- Portable goals need to be stable, which implies "heavy." Yet they must not damage the flooring where they are set up. It is therefore important to purchase well-engineered units, manufactured by a company whose engineers have given great consideration to the issue. Spreading the weight over the floor properly is a major consideration. Professional companies offer tailor-made solutions with extra wheels, additional ballast weight, and shortened base frames in order to provide truly custom solutions.
- The worst nightmare at any competition is to have a piece of game equipment break down in the middle of a contest. It is therefore important that the goals be virtually unbreakable. When considering such a purchase, it is best to buy from a company whose products have been used in such venues for many years and proven their reliability.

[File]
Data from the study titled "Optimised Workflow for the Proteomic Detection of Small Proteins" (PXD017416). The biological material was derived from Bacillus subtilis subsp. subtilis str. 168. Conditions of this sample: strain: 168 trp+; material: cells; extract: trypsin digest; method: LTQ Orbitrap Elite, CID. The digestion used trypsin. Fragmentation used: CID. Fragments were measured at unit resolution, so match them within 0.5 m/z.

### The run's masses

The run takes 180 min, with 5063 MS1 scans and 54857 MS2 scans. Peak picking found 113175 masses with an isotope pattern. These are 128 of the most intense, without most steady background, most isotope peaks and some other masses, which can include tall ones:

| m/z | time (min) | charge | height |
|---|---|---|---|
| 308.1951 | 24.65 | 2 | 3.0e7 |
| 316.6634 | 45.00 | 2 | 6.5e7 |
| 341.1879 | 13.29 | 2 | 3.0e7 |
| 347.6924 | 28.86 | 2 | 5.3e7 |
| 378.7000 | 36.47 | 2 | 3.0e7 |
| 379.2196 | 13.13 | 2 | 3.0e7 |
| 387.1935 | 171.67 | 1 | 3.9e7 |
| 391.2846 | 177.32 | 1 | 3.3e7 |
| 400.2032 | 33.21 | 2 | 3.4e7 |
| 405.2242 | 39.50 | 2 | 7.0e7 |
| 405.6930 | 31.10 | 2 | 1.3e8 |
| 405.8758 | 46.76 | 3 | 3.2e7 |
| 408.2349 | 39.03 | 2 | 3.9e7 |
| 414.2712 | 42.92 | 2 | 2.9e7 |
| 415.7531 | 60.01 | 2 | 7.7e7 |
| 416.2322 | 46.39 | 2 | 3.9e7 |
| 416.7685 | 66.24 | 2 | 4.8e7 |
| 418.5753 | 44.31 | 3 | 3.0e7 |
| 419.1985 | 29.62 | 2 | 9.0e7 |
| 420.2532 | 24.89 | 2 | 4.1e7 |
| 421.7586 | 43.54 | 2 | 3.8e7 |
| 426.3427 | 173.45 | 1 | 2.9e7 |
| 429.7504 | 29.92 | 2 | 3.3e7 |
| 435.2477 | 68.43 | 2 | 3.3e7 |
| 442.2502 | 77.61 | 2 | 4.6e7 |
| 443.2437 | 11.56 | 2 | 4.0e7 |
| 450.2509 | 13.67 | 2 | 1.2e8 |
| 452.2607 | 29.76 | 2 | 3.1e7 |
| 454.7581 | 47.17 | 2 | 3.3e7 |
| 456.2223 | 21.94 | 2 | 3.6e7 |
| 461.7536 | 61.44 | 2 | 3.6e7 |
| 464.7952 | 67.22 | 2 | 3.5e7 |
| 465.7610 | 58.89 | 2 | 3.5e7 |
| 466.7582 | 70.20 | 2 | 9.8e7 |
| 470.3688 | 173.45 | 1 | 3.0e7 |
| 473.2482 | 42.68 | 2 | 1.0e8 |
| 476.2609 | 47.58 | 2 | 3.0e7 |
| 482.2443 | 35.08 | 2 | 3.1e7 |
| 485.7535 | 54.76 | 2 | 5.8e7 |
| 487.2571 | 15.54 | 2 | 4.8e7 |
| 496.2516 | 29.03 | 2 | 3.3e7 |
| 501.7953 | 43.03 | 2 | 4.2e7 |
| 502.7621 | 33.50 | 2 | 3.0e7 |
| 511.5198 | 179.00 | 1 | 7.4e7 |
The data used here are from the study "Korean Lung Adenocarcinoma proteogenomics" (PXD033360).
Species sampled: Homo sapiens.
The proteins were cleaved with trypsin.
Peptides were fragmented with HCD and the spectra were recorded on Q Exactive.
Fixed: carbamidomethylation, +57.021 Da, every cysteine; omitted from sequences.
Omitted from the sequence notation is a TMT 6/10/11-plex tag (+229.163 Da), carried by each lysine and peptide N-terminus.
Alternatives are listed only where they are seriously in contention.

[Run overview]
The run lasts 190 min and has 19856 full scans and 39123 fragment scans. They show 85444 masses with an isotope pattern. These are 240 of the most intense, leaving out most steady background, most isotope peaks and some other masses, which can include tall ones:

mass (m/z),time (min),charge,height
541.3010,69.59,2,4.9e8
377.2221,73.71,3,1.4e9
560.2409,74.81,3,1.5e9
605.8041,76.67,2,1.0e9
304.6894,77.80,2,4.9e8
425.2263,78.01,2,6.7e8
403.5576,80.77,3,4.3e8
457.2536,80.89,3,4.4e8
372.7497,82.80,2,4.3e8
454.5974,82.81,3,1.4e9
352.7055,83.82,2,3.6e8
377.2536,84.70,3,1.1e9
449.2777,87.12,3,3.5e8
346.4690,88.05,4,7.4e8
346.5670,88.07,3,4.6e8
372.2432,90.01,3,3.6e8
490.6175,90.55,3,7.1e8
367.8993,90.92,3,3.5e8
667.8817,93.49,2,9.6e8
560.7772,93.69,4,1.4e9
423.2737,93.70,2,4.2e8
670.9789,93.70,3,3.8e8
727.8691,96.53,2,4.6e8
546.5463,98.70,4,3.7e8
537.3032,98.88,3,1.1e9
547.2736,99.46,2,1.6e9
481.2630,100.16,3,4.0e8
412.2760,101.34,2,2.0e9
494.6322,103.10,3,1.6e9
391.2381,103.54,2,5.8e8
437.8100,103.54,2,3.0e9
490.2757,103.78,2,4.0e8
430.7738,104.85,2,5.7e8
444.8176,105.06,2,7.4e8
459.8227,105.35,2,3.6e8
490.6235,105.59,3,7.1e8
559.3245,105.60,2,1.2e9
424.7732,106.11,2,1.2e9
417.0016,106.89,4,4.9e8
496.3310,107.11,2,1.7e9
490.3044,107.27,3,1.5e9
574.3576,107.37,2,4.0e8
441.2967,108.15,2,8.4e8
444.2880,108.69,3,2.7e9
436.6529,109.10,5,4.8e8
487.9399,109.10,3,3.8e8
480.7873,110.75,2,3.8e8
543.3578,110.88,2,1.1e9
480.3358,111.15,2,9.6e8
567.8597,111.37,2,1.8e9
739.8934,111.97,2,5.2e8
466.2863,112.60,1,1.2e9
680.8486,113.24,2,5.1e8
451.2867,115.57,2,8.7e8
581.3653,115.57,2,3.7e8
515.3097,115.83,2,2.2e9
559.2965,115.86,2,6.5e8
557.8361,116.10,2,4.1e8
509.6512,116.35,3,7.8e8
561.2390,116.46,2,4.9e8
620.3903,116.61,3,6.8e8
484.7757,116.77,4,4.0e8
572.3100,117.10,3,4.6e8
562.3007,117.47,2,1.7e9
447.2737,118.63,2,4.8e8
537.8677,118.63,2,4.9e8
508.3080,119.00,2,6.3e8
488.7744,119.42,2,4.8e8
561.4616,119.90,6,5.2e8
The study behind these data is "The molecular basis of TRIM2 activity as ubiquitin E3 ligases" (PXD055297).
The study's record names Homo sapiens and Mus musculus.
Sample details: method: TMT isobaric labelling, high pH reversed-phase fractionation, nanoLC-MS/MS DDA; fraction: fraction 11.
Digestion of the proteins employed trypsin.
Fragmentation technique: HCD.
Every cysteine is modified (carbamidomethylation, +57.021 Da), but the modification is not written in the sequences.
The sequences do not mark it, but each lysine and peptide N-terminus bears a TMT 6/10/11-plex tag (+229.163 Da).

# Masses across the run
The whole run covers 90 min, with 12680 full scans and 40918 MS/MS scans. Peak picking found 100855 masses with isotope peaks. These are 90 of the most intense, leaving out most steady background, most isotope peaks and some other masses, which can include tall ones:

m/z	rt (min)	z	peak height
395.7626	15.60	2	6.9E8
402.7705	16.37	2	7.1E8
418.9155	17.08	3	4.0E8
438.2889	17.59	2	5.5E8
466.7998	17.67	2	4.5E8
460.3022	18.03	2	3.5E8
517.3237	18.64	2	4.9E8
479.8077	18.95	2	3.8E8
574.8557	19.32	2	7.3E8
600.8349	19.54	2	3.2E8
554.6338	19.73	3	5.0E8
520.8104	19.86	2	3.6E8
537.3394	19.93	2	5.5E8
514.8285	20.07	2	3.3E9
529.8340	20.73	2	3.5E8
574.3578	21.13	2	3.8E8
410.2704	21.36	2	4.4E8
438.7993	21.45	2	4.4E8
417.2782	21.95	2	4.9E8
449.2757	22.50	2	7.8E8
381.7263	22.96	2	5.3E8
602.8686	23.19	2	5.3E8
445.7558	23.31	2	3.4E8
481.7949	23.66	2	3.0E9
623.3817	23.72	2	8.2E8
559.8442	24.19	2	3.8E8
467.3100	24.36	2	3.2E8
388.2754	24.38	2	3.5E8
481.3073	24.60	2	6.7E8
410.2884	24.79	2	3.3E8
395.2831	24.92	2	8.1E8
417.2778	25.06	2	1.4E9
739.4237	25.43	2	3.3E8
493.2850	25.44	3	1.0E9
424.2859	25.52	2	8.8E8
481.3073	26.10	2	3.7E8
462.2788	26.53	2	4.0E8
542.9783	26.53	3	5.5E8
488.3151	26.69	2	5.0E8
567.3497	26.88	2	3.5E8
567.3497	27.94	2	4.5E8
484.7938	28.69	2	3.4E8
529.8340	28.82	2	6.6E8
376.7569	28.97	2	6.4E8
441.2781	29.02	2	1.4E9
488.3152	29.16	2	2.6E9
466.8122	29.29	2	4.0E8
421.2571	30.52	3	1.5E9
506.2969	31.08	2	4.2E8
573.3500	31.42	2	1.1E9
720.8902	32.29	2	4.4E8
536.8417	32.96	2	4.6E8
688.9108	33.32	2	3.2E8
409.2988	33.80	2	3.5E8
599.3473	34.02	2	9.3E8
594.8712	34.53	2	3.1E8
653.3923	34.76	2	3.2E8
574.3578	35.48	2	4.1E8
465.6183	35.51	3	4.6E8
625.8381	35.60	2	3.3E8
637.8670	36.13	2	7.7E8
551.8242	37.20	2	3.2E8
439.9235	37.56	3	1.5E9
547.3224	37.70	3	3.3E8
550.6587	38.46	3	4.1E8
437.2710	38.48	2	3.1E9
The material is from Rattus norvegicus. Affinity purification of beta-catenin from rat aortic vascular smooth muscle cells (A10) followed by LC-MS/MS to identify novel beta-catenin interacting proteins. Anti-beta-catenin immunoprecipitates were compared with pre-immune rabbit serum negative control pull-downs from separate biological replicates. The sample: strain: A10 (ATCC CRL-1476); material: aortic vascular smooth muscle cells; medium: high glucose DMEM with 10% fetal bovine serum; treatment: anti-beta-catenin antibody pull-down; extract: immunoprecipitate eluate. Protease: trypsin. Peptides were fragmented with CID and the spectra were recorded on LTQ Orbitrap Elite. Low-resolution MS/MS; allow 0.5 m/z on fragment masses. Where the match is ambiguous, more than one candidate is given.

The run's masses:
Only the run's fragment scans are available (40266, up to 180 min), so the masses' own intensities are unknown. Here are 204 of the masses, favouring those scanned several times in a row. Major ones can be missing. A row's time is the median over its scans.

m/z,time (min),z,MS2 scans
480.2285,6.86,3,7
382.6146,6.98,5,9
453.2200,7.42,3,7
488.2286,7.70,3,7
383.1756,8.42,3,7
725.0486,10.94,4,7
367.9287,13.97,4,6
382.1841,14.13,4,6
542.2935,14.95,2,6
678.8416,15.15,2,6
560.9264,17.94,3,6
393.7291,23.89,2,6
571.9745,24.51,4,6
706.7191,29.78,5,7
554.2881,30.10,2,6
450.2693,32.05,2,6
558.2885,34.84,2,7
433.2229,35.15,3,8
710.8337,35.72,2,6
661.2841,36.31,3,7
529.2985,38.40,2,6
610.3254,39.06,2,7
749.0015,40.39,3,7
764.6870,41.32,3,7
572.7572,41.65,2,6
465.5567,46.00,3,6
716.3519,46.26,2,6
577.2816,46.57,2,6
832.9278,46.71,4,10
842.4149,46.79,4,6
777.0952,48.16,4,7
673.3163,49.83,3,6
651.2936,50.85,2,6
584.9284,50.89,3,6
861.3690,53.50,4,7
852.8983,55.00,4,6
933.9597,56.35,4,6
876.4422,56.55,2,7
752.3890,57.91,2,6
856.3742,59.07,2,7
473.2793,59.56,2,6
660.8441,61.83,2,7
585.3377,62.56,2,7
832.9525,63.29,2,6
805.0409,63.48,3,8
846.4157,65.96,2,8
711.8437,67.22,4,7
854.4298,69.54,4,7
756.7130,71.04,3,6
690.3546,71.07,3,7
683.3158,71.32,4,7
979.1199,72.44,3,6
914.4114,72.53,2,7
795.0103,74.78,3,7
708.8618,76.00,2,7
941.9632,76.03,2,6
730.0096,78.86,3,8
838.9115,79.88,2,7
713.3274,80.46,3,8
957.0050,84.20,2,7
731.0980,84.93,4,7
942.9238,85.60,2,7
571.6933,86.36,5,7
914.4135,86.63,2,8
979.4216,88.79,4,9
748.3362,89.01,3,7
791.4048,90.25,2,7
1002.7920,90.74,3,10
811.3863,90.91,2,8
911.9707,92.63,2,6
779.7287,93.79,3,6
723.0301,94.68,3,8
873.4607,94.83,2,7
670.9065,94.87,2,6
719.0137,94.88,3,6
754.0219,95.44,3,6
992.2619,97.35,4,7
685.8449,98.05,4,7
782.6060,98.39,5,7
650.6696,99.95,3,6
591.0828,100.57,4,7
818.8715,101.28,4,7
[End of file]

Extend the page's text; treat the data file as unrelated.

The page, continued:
At the same time, one must be aware of the fact that the choice for a certain brand or make for top level tournaments is more likely a matter of sponsorship rather than the result of a careful comparison of product features.
In addition to the existing technical requirements, it would seem to be in the interest of everyone involved in the game if even more consistent standards are developed. Standards should be designed to prevent inexperienced manufacturers (who do meet the test criteria but have no experience with top level events) from supplying their equipment to Level 1 events without (x) years of proven experience. In the interest of the game, ways should be found to ban local politics or other disturbing factors from the decision-making process at this level.
Basketball is a constantly evolving game; the standards need to evolve too. If we want the game's popularity to continue to grow, it will take the cooperation of the proven manufacturers (who have been serving this market for several decades already), and the vision and leadership of an organization such as FIBA.
I believe this is the only way to achieve constant progress.